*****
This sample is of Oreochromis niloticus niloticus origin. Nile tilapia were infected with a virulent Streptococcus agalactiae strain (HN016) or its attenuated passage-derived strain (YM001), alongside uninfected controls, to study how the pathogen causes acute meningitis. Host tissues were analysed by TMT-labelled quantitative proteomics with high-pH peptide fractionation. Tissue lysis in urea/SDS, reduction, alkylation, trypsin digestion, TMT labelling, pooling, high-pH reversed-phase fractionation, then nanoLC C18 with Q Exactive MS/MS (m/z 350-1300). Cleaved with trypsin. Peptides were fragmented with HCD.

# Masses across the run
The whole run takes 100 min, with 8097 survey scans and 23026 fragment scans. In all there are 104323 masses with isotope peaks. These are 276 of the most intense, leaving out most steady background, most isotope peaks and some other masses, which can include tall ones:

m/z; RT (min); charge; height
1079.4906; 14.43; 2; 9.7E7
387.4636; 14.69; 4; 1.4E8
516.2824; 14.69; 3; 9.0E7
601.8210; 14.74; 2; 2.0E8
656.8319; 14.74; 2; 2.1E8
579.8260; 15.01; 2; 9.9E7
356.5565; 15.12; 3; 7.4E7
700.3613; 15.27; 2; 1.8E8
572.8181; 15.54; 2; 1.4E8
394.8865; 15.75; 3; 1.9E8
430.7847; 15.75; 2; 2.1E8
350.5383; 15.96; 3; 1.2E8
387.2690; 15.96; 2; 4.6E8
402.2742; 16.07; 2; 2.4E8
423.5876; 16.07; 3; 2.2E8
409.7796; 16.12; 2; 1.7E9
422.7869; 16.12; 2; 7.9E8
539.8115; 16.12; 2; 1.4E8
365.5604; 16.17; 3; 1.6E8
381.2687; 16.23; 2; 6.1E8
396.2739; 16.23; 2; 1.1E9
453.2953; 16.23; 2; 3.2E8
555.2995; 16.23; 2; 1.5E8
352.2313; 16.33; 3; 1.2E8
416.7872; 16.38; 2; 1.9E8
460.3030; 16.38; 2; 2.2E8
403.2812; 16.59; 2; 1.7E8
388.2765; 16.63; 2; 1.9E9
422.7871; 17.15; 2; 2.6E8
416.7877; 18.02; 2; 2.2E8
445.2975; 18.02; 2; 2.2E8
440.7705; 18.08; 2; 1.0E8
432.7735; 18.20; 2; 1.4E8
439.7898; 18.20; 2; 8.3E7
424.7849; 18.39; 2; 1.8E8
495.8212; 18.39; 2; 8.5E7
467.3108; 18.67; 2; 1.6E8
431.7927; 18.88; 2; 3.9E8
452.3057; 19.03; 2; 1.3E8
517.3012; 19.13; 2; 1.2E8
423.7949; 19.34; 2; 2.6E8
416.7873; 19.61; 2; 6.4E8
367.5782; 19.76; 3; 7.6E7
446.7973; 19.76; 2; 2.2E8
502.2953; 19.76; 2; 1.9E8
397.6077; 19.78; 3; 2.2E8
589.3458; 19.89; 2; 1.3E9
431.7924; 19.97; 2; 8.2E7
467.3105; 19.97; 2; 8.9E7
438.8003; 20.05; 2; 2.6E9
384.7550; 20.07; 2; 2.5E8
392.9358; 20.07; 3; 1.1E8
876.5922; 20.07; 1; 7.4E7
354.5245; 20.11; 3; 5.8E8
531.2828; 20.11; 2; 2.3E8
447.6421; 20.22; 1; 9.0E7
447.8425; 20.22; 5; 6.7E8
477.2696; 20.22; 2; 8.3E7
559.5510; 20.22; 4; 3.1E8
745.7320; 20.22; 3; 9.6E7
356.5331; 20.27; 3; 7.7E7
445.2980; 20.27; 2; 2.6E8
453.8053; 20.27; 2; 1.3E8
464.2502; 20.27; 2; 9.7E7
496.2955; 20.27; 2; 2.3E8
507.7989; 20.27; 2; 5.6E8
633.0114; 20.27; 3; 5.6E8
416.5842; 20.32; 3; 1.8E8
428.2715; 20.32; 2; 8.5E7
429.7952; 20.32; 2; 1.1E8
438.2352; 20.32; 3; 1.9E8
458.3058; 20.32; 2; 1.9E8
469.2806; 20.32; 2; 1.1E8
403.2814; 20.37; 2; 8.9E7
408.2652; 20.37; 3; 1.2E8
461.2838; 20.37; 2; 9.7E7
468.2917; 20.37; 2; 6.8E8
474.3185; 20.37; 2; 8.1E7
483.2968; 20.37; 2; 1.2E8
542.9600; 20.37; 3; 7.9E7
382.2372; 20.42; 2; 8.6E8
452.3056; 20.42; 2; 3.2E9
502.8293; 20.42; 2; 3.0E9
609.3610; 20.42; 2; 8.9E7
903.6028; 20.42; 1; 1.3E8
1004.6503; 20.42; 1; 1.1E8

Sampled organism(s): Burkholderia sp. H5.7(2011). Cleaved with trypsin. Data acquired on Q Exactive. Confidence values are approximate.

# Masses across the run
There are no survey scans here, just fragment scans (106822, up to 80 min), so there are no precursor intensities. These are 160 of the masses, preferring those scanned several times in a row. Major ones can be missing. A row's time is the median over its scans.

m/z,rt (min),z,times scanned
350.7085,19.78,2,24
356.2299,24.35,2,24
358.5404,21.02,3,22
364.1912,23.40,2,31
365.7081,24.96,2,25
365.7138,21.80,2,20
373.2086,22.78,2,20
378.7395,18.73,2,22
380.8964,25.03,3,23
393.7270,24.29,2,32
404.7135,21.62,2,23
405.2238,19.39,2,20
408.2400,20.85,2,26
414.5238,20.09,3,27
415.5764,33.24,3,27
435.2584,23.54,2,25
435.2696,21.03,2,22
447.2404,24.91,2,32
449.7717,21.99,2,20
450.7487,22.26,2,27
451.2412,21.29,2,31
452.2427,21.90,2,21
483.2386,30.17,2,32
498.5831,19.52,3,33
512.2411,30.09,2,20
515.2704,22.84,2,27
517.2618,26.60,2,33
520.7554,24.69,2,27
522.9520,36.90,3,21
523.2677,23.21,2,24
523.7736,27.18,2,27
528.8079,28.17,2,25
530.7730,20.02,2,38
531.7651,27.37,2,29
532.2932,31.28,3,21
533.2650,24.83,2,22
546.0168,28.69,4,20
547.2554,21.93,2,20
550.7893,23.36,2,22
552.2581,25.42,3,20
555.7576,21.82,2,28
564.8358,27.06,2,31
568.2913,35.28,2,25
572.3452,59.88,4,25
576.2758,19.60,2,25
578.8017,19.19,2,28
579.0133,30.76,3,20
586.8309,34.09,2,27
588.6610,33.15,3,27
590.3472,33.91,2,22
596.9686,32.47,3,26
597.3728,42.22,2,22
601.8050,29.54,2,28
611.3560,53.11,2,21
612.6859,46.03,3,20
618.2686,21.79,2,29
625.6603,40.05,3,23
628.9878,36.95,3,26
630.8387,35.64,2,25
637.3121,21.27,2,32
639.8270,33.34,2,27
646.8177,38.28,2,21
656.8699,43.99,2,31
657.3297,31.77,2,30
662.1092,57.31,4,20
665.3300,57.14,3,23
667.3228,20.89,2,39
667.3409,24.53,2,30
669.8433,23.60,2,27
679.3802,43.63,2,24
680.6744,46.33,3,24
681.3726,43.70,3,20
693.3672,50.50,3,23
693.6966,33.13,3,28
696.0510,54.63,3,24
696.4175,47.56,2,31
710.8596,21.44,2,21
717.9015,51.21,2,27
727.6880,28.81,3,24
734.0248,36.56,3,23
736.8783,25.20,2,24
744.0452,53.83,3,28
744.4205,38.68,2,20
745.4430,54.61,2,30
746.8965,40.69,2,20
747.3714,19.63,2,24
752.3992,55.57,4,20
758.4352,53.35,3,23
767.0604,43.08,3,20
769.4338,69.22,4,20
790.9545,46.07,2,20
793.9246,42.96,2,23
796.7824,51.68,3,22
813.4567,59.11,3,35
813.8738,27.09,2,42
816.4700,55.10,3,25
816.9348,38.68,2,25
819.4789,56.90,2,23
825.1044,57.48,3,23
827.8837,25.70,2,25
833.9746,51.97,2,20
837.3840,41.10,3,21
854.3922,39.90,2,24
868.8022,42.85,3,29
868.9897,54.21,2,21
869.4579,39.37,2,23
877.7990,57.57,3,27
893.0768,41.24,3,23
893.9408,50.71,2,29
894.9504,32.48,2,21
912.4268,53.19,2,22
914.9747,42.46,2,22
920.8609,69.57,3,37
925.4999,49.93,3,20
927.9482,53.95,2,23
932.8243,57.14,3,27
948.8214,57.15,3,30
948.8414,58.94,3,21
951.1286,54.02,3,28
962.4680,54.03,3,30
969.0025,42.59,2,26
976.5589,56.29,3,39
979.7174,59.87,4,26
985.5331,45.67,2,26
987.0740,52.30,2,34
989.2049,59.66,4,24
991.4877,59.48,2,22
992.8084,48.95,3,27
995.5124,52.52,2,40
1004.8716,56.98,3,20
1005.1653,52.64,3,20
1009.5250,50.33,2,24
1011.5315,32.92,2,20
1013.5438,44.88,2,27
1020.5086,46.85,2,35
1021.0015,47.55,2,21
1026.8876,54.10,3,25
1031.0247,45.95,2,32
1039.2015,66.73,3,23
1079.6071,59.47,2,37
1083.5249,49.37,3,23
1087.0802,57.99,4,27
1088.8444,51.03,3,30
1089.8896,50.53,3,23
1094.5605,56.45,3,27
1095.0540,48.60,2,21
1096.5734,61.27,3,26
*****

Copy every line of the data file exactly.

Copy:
This sample is of Oreochromis niloticus niloticus origin. Nile tilapia were infected with a virulent Streptococcus agalactiae strain (HN016) or its attenuated passage-derived strain (YM001), alongside uninfected controls, to study how the pathogen causes acute meningitis. Host tissues were analysed by TMT-labelled quantitative proteomics with high-pH peptide fractionation. Tissue lysis in urea/SDS, reduction, alkylation, trypsin digestion, TMT labelling, pooling, high-pH reversed-phase fractionation, then nanoLC C18 with Q Exactive MS/MS (m/z 350-1300). Cleaved with trypsin. Peptides were fragmented with HCD.

# Masses across the run
The whole run takes 100 min, with 8097 survey scans and 23026 fragment scans. In all there are 104323 masses with isotope peaks. These are 276 of the most intense, leaving out most steady background, most isotope peaks and some other masses, which can include tall ones:

m/z; RT (min); charge; height
1079.4906; 14.43; 2; 9.7E7
387.4636; 14.69; 4; 1.4E8
516.2824; 14.69; 3; 9.0E7
601.8210; 14.74; 2; 2.0E8
656.8319; 14.74; 2; 2.1E8
579.8260; 15.01; 2; 9.9E7
356.5565; 15.12; 3; 7.4E7
700.3613; 15.27; 2; 1.8E8
572.8181; 15.54; 2; 1.4E8
394.8865; 15.75; 3; 1.9E8
430.7847; 15.75; 2; 2.1E8
350.5383; 15.96; 3; 1.2E8
387.2690; 15.96; 2; 4.6E8
402.2742; 16.07; 2; 2.4E8
423.5876; 16.07; 3; 2.2E8
409.7796; 16.12; 2; 1.7E9
422.7869; 16.12; 2; 7.9E8
539.8115; 16.12; 2; 1.4E8
365.5604; 16.17; 3; 1.6E8
381.2687; 16.23; 2; 6.1E8
396.2739; 16.23; 2; 1.1E9
453.2953; 16.23; 2; 3.2E8
555.2995; 16.23; 2; 1.5E8
352.2313; 16.33; 3; 1.2E8
416.7872; 16.38; 2; 1.9E8
460.3030; 16.38; 2; 2.2E8
403.2812; 16.59; 2; 1.7E8
388.2765; 16.63; 2; 1.9E9
422.7871; 17.15; 2; 2.6E8
416.7877; 18.02; 2; 2.2E8
445.2975; 18.02; 2; 2.2E8
440.7705; 18.08; 2; 1.0E8
432.7735; 18.20; 2; 1.4E8
439.7898; 18.20; 2; 8.3E7
424.7849; 18.39; 2; 1.8E8
495.8212; 18.39; 2; 8.5E7
467.3108; 18.67; 2; 1.6E8
431.7927; 18.88; 2; 3.9E8
452.3057; 19.03; 2; 1.3E8
517.3012; 19.13; 2; 1.2E8
423.7949; 19.34; 2; 2.6E8
416.7873; 19.61; 2; 6.4E8
367.5782; 19.76; 3; 7.6E7
446.7973; 19.76; 2; 2.2E8
502.2953; 19.76; 2; 1.9E8
397.6077; 19.78; 3; 2.2E8
589.3458; 19.89; 2; 1.3E9
431.7924; 19.97; 2; 8.2E7
467.3105; 19.97; 2; 8.9E7
438.8003; 20.05; 2; 2.6E9
384.7550; 20.07; 2; 2.5E8
392.9358; 20.07; 3; 1.1E8
876.5922; 20.07; 1; 7.4E7
354.5245; 20.11; 3; 5.8E8
531.2828; 20.11; 2; 2.3E8
447.6421; 20.22; 1; 9.0E7
447.8425; 20.22; 5; 6.7E8
477.2696; 20.22; 2; 8.3E7
559.5510; 20.22; 4; 3.1E8
745.7320; 20.22; 3; 9.6E7
356.5331; 20.27; 3; 7.7E7
445.2980; 20.27; 2; 2.6E8
453.8053; 20.27; 2; 1.3E8
464.2502; 20.27; 2; 9.7E7
496.2955; 20.27; 2; 2.3E8
507.7989; 20.27; 2; 5.6E8
633.0114; 20.27; 3; 5.6E8
416.5842; 20.32; 3; 1.8E8
428.2715; 20.32; 2; 8.5E7
429.7952; 20.32; 2; 1.1E8
438.2352; 20.32; 3; 1.9E8
458.3058; 20.32; 2; 1.9E8
469.2806; 20.32; 2; 1.1E8
403.2814; 20.37; 2; 8.9E7
408.2652; 20.37; 3; 1.2E8
461.2838; 20.37; 2; 9.7E7
468.2917; 20.37; 2; 6.8E8
474.3185; 20.37; 2; 8.1E7
483.2968; 20.37; 2; 1.2E8
542.9600; 20.37; 3; 7.9E7
382.2372; 20.42; 2; 8.6E8
452.3056; 20.42; 2; 3.2E9
502.8293; 20.42; 2; 3.0E9
609.3610; 20.42; 2; 8.9E7
903.6028; 20.42; 1; 1.3E8
1004.6503; 20.42; 1; 1.1E8

Sampled organism(s): Burkholderia sp. H5.7(2011). Cleaved with trypsin. Data acquired on Q Exactive. Confidence values are approximate.

# Masses across the run
There are no survey scans here, just fragment scans (106822, up to 80 min), so there are no precursor intensities. These are 160 of the masses, preferring those scanned several times in a row. Major ones can be missing. A row's time is the median over its scans.

m/z,rt (min),z,times scanned
350.7085,19.78,2,24
356.2299,24.35,2,24
358.5404,21.02,3,22
364.1912,23.40,2,31
365.7081,24.96,2,25
365.7138,21.80,2,20
373.2086,22.78,2,20
378.7395,18.73,2,22
380.8964,25.03,3,23
393.7270,24.29,2,32
404.7135,21.62,2,23
405.2238,19.39,2,20
408.2400,20.85,2,26
414.5238,20.09,3,27
415.5764,33.24,3,27
435.2584,23.54,2,25
435.2696,21.03,2,22
447.2404,24.91,2,32
449.7717,21.99,2,20
450.7487,22.26,2,27
451.2412,21.29,2,31
452.2427,21.90,2,21
483.2386,30.17,2,32
498.5831,19.52,3,33
512.2411,30.09,2,20
515.2704,22.84,2,27
517.2618,26.60,2,33
520.7554,24.69,2,27
522.9520,36.90,3,21
523.2677,23.21,2,24
523.7736,27.18,2,27
528.8079,28.17,2,25
530.7730,20.02,2,38
531.7651,27.37,2,29
532.2932,31.28,3,21
533.2650,24.83,2,22
546.0168,28.69,4,20
547.2554,21.93,2,20
550.7893,23.36,2,22
552.2581,25.42,3,20
555.7576,21.82,2,28
564.8358,27.06,2,31
568.2913,35.28,2,25
572.3452,59.88,4,25
576.2758,19.60,2,25
578.8017,19.19,2,28
579.0133,30.76,3,20
586.8309,34.09,2,27
588.6610,33.15,3,27
590.3472,33.91,2,22
596.9686,32.47,3,26
597.3728,42.22,2,22
601.8050,29.54,2,28
611.3560,53.11,2,21
612.6859,46.03,3,20
618.2686,21.79,2,29
625.6603,40.05,3,23
628.9878,36.95,3,26
630.8387,35.64,2,25
637.3121,21.27,2,32
639.8270,33.34,2,27
646.8177,38.28,2,21
656.8699,43.99,2,31
657.3297,31.77,2,30
662.1092,57.31,4,20
665.3300,57.14,3,23
667.3228,20.89,2,39
667.3409,24.53,2,30
669.8433,23.60,2,27
679.3802,43.63,2,24
680.6744,46.33,3,24
681.3726,43.70,3,20
693.3672,50.50,3,23
693.6966,33.13,3,28
696.0510,54.63,3,24
696.4175,47.56,2,31
710.8596,21.44,2,21
717.9015,51.21,2,27
727.6880,28.81,3,24
734.0248,36.56,3,23
736.8783,25.20,2,24
744.0452,53.83,3,28
744.4205,38.68,2,20
745.4430,54.61,2,30
746.8965,40.69,2,20
747.3714,19.63,2,24
752.3992,55.57,4,20
758.4352,53.35,3,23
767.0604,43.08,3,20
769.4338,69.22,4,20
790.9545,46.07,2,20
793.9246,42.96,2,23
796.7824,51.68,3,22
813.4567,59.11,3,35
813.8738,27.09,2,42
816.4700,55.10,3,25
816.9348,38.68,2,25
819.4789,56.90,2,23
825.1044,57.48,3,23
827.8837,25.70,2,25
833.9746,51.97,2,20
837.3840,41.10,3,21
854.3922,39.90,2,24
868.8022,42.85,3,29
868.9897,54.21,2,21
869.4579,39.37,2,23
877.7990,57.57,3,27
893.0768,41.24,3,23
893.9408,50.71,2,29
894.9504,32.48,2,21
912.4268,53.19,2,22
914.9747,42.46,2,22
920.8609,69.57,3,37
925.4999,49.93,3,20
927.9482,53.95,2,23
932.8243,57.14,3,27
948.8214,57.15,3,30
948.8414,58.94,3,21
951.1286,54.02,3,28
962.4680,54.03,3,30
969.0025,42.59,2,26
976.5589,56.29,3,39
979.7174,59.87,4,26
985.5331,45.67,2,26
987.0740,52.30,2,34
989.2049,59.66,4,24
991.4877,59.48,2,22
992.8084,48.95,3,27
995.5124,52.52,2,40
1004.8716,56.98,3,20
1005.1653,52.64,3,20
1009.5250,50.33,2,24
1011.5315,32.92,2,20
1013.5438,44.88,2,27
1020.5086,46.85,2,35
1021.0015,47.55,2,21
1026.8876,54.10,3,25
1031.0247,45.95,2,32
1039.2015,66.73,3,23
1079.6071,59.47,2,37
1083.5249,49.37,3,23
1087.0802,57.99,4,27
1088.8444,51.03,3,30
1089.8896,50.53,3,23
1094.5605,56.45,3,27
1095.0540,48.60,2,21
1096.5734,61.27,3,26